Former education minister says Covid-19 an opportunity to ‘reset’ evaluation of students

A student has his temperature recorded at Sekolah Menengah Kebangsaan Bukit Jelutong in Shah Alam January 20, 2021. — Picture by Yusof Mat Isa
A student has his temperature recorded at Sekolah Menengah Kebangsaan Bukit Jelutong in Shah Alam January 20, 2021. — Picture by Yusof Mat Isa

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KUALA LUMPUR, Feb 22 — Former education minister Maszlee Malik today said that the Covid-19 pandemic has presented the best opportunity to reform the way students are evaluated after finishing school. 

The Simpang Renggam MP said that the way students are evaluated previously is no longer suitable for the current situation.

He said it was time for the Education Ministry to take bold steps in reforming the evaluation process. 

“Evaluation must be different. I don’t know how SPM students sitting for their exams now will be assessed. Will it be according to the old style evaluation or a new one? 

“This pandemic gives us the opportunity to click the ‘great reset’ button on how our children will be assessed in the future,” he said. 

Maszlee said the Education Ministry cannot keep to the old ways of evaluations via examination but must rely on the use of big data and artificial intelligence (AI). 

“We cannot keep with the old traditions of assessing our children. No more exams. We need to start leveraging on big data and AI as soon as possible. This is the time,” he said.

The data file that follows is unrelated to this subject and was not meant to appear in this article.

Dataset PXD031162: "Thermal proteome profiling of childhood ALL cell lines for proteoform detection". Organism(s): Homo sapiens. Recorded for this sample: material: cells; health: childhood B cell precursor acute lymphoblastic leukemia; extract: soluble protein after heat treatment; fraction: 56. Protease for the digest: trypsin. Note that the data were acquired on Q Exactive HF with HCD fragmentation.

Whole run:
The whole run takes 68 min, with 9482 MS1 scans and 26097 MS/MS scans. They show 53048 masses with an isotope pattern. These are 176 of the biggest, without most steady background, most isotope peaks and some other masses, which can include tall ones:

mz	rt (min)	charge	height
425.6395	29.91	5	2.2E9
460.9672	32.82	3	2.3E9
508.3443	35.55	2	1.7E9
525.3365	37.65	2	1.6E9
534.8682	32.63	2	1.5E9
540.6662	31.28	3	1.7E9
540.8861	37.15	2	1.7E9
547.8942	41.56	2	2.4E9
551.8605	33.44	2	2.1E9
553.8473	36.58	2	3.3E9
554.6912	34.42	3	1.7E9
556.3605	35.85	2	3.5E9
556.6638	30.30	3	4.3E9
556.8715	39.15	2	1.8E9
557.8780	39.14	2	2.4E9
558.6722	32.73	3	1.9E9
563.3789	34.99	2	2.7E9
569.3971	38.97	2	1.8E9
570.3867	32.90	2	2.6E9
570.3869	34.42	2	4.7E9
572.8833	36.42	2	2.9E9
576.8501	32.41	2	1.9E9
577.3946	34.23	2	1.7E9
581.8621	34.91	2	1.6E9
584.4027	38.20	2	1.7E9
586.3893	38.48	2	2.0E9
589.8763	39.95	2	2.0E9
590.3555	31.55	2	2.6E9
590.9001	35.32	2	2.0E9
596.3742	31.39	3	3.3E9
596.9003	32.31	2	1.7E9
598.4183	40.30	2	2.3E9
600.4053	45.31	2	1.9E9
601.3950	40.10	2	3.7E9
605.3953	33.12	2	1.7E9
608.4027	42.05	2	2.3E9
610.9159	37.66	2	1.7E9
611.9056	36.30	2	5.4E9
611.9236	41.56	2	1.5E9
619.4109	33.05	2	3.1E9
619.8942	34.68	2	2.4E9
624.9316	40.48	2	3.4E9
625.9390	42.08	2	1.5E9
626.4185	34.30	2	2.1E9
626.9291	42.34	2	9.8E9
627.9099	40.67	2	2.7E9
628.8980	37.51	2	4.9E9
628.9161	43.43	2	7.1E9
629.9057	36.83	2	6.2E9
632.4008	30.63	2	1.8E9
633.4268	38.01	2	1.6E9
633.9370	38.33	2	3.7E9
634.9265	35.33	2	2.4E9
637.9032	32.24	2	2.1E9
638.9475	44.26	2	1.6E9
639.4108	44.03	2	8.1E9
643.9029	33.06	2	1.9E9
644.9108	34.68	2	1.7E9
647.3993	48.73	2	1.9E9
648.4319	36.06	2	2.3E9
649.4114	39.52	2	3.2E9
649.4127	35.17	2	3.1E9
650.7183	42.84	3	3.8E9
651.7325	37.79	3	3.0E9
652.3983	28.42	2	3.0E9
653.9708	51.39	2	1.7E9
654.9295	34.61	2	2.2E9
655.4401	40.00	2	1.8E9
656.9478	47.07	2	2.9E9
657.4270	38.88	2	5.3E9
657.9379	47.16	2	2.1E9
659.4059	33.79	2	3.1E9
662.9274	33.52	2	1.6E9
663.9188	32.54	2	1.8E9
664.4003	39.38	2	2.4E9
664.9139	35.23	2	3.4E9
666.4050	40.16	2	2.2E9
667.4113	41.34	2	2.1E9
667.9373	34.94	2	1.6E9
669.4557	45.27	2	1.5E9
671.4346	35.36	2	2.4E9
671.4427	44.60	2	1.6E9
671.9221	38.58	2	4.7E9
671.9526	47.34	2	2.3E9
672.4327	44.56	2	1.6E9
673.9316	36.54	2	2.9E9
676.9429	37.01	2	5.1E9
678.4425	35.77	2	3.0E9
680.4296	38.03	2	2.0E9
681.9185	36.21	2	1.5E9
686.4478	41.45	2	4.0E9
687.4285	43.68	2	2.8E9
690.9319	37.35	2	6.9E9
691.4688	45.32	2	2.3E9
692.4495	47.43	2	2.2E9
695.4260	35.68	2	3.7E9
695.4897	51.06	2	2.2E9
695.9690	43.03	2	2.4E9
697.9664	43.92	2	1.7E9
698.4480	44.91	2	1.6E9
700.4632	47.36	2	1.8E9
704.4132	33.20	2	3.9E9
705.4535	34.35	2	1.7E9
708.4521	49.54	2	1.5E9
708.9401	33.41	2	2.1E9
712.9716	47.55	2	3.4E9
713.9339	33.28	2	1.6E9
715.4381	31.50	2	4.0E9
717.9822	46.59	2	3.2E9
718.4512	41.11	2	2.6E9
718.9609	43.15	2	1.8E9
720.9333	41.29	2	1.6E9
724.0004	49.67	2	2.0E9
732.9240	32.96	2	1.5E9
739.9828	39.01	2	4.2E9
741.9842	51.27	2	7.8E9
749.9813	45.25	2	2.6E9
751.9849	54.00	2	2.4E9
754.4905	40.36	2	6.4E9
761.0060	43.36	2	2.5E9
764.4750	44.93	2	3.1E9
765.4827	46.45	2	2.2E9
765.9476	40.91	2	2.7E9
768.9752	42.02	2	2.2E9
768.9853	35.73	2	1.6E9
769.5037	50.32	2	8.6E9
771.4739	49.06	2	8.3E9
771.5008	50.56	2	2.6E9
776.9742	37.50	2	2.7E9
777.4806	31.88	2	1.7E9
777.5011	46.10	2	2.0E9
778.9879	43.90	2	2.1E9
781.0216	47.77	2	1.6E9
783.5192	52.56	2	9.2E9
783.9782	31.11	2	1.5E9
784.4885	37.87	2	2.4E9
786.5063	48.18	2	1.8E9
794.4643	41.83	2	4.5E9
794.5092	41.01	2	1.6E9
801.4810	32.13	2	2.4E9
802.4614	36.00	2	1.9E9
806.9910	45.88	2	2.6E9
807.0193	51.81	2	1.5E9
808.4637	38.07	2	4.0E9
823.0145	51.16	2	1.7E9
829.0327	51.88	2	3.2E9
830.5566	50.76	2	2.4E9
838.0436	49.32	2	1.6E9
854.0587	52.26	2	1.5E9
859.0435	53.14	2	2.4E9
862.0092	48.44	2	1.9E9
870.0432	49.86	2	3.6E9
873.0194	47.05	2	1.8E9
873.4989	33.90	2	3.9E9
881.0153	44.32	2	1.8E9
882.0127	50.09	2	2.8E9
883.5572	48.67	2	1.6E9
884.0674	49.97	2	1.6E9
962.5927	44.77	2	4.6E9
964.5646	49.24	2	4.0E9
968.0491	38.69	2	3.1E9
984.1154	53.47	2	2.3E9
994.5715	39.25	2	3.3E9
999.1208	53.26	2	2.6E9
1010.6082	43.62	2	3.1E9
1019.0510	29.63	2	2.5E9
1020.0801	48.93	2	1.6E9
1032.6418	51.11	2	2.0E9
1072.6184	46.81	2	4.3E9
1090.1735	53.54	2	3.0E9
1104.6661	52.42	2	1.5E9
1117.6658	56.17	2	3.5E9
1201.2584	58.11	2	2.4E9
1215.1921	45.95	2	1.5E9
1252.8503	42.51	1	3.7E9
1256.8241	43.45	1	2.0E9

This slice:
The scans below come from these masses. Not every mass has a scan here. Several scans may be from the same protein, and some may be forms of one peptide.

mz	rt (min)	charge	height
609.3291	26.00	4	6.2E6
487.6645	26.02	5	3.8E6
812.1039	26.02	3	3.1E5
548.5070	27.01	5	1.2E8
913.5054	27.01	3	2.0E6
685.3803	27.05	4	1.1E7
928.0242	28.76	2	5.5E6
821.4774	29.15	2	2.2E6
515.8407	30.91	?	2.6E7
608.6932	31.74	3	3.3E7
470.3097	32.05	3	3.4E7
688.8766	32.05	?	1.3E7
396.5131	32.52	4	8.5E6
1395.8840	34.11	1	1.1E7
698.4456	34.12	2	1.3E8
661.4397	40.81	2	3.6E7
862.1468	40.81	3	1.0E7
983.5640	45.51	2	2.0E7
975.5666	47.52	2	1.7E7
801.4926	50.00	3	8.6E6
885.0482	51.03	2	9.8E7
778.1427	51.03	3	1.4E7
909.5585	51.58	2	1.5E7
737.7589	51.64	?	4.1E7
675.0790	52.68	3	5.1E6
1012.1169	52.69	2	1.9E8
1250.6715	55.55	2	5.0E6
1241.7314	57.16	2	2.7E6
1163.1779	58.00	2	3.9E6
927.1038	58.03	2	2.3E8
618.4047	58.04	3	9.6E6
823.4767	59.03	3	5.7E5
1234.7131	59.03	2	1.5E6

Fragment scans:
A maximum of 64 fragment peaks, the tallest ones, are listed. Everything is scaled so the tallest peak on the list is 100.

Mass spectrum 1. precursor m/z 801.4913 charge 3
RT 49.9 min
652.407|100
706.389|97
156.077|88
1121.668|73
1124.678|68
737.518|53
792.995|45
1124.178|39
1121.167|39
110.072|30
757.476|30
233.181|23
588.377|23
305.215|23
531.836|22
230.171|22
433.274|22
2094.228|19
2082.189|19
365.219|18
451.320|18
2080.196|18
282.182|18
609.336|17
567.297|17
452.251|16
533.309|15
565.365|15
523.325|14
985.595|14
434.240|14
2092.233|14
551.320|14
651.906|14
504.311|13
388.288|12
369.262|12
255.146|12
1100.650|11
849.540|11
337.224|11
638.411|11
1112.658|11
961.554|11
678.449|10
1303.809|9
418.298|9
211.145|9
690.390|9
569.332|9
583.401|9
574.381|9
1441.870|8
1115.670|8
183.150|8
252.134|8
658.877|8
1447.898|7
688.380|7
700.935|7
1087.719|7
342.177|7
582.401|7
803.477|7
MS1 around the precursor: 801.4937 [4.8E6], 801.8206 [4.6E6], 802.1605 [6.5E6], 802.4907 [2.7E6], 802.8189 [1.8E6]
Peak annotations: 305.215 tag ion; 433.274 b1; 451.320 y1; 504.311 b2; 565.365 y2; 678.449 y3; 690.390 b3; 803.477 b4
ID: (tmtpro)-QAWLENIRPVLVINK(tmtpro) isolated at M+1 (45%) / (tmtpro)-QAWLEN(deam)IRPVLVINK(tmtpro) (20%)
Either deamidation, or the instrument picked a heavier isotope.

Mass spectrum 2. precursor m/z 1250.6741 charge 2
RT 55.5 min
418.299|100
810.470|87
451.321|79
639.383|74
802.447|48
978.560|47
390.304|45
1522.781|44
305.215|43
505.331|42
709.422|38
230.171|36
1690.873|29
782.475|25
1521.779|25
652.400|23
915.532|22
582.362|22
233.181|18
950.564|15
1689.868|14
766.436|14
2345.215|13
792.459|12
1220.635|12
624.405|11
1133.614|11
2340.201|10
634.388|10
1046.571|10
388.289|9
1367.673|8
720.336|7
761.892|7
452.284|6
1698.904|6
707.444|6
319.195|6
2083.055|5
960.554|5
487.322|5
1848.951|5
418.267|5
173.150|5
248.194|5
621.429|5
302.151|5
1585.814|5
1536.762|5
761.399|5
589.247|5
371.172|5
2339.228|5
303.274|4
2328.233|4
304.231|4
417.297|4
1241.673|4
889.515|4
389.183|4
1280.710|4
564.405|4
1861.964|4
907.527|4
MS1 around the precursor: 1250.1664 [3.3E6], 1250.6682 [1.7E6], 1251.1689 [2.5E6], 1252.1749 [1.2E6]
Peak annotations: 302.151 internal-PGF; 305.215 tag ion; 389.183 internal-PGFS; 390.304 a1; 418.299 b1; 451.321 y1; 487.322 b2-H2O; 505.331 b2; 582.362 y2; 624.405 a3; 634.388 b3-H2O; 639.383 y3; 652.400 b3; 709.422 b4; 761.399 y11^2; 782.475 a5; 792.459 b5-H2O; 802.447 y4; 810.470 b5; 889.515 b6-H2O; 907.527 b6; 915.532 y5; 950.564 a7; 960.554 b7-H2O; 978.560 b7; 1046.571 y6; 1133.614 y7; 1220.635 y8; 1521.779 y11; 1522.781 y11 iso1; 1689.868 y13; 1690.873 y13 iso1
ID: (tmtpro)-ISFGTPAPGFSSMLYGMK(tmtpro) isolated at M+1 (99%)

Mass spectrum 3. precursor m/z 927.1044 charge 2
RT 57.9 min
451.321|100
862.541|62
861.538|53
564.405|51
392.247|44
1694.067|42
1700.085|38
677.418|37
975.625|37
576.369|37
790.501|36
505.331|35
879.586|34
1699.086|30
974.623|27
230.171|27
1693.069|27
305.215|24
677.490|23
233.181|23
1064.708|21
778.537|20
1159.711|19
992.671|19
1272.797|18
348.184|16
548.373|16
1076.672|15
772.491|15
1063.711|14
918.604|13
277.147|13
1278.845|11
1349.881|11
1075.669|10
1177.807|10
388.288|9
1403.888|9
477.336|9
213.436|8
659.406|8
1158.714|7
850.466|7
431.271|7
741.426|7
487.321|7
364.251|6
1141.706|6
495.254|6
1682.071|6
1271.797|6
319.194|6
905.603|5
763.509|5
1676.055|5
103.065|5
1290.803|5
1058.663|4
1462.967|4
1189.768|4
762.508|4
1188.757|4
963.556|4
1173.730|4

He added that the Malaysian education system is in a unique and unprecedented position and that conventional decisions will not do. 

“We have to be brave and radical, and our commitment must be united and be fully encompassing. 

“There has to be a unification and clear communication between all ministries and parties to ensure fair education for all,” he said. 

He said that the issue of those being left behind in terms of education worries him greatly and that the decreasing levels of motivation among students must be addressed. 

“Children in this pandemic — who have lost close to 200 days of school — are not as motivated to study anymore. This ‘lost generation’ will be the future game changers and leaders of the country. 

“So I believe that we need to return to our original education philosophy with the concept of no one being left behind, no matter who and where they are. 

“It does not matter if they are disabled or live in rural areas, education must always be a priority,” he said.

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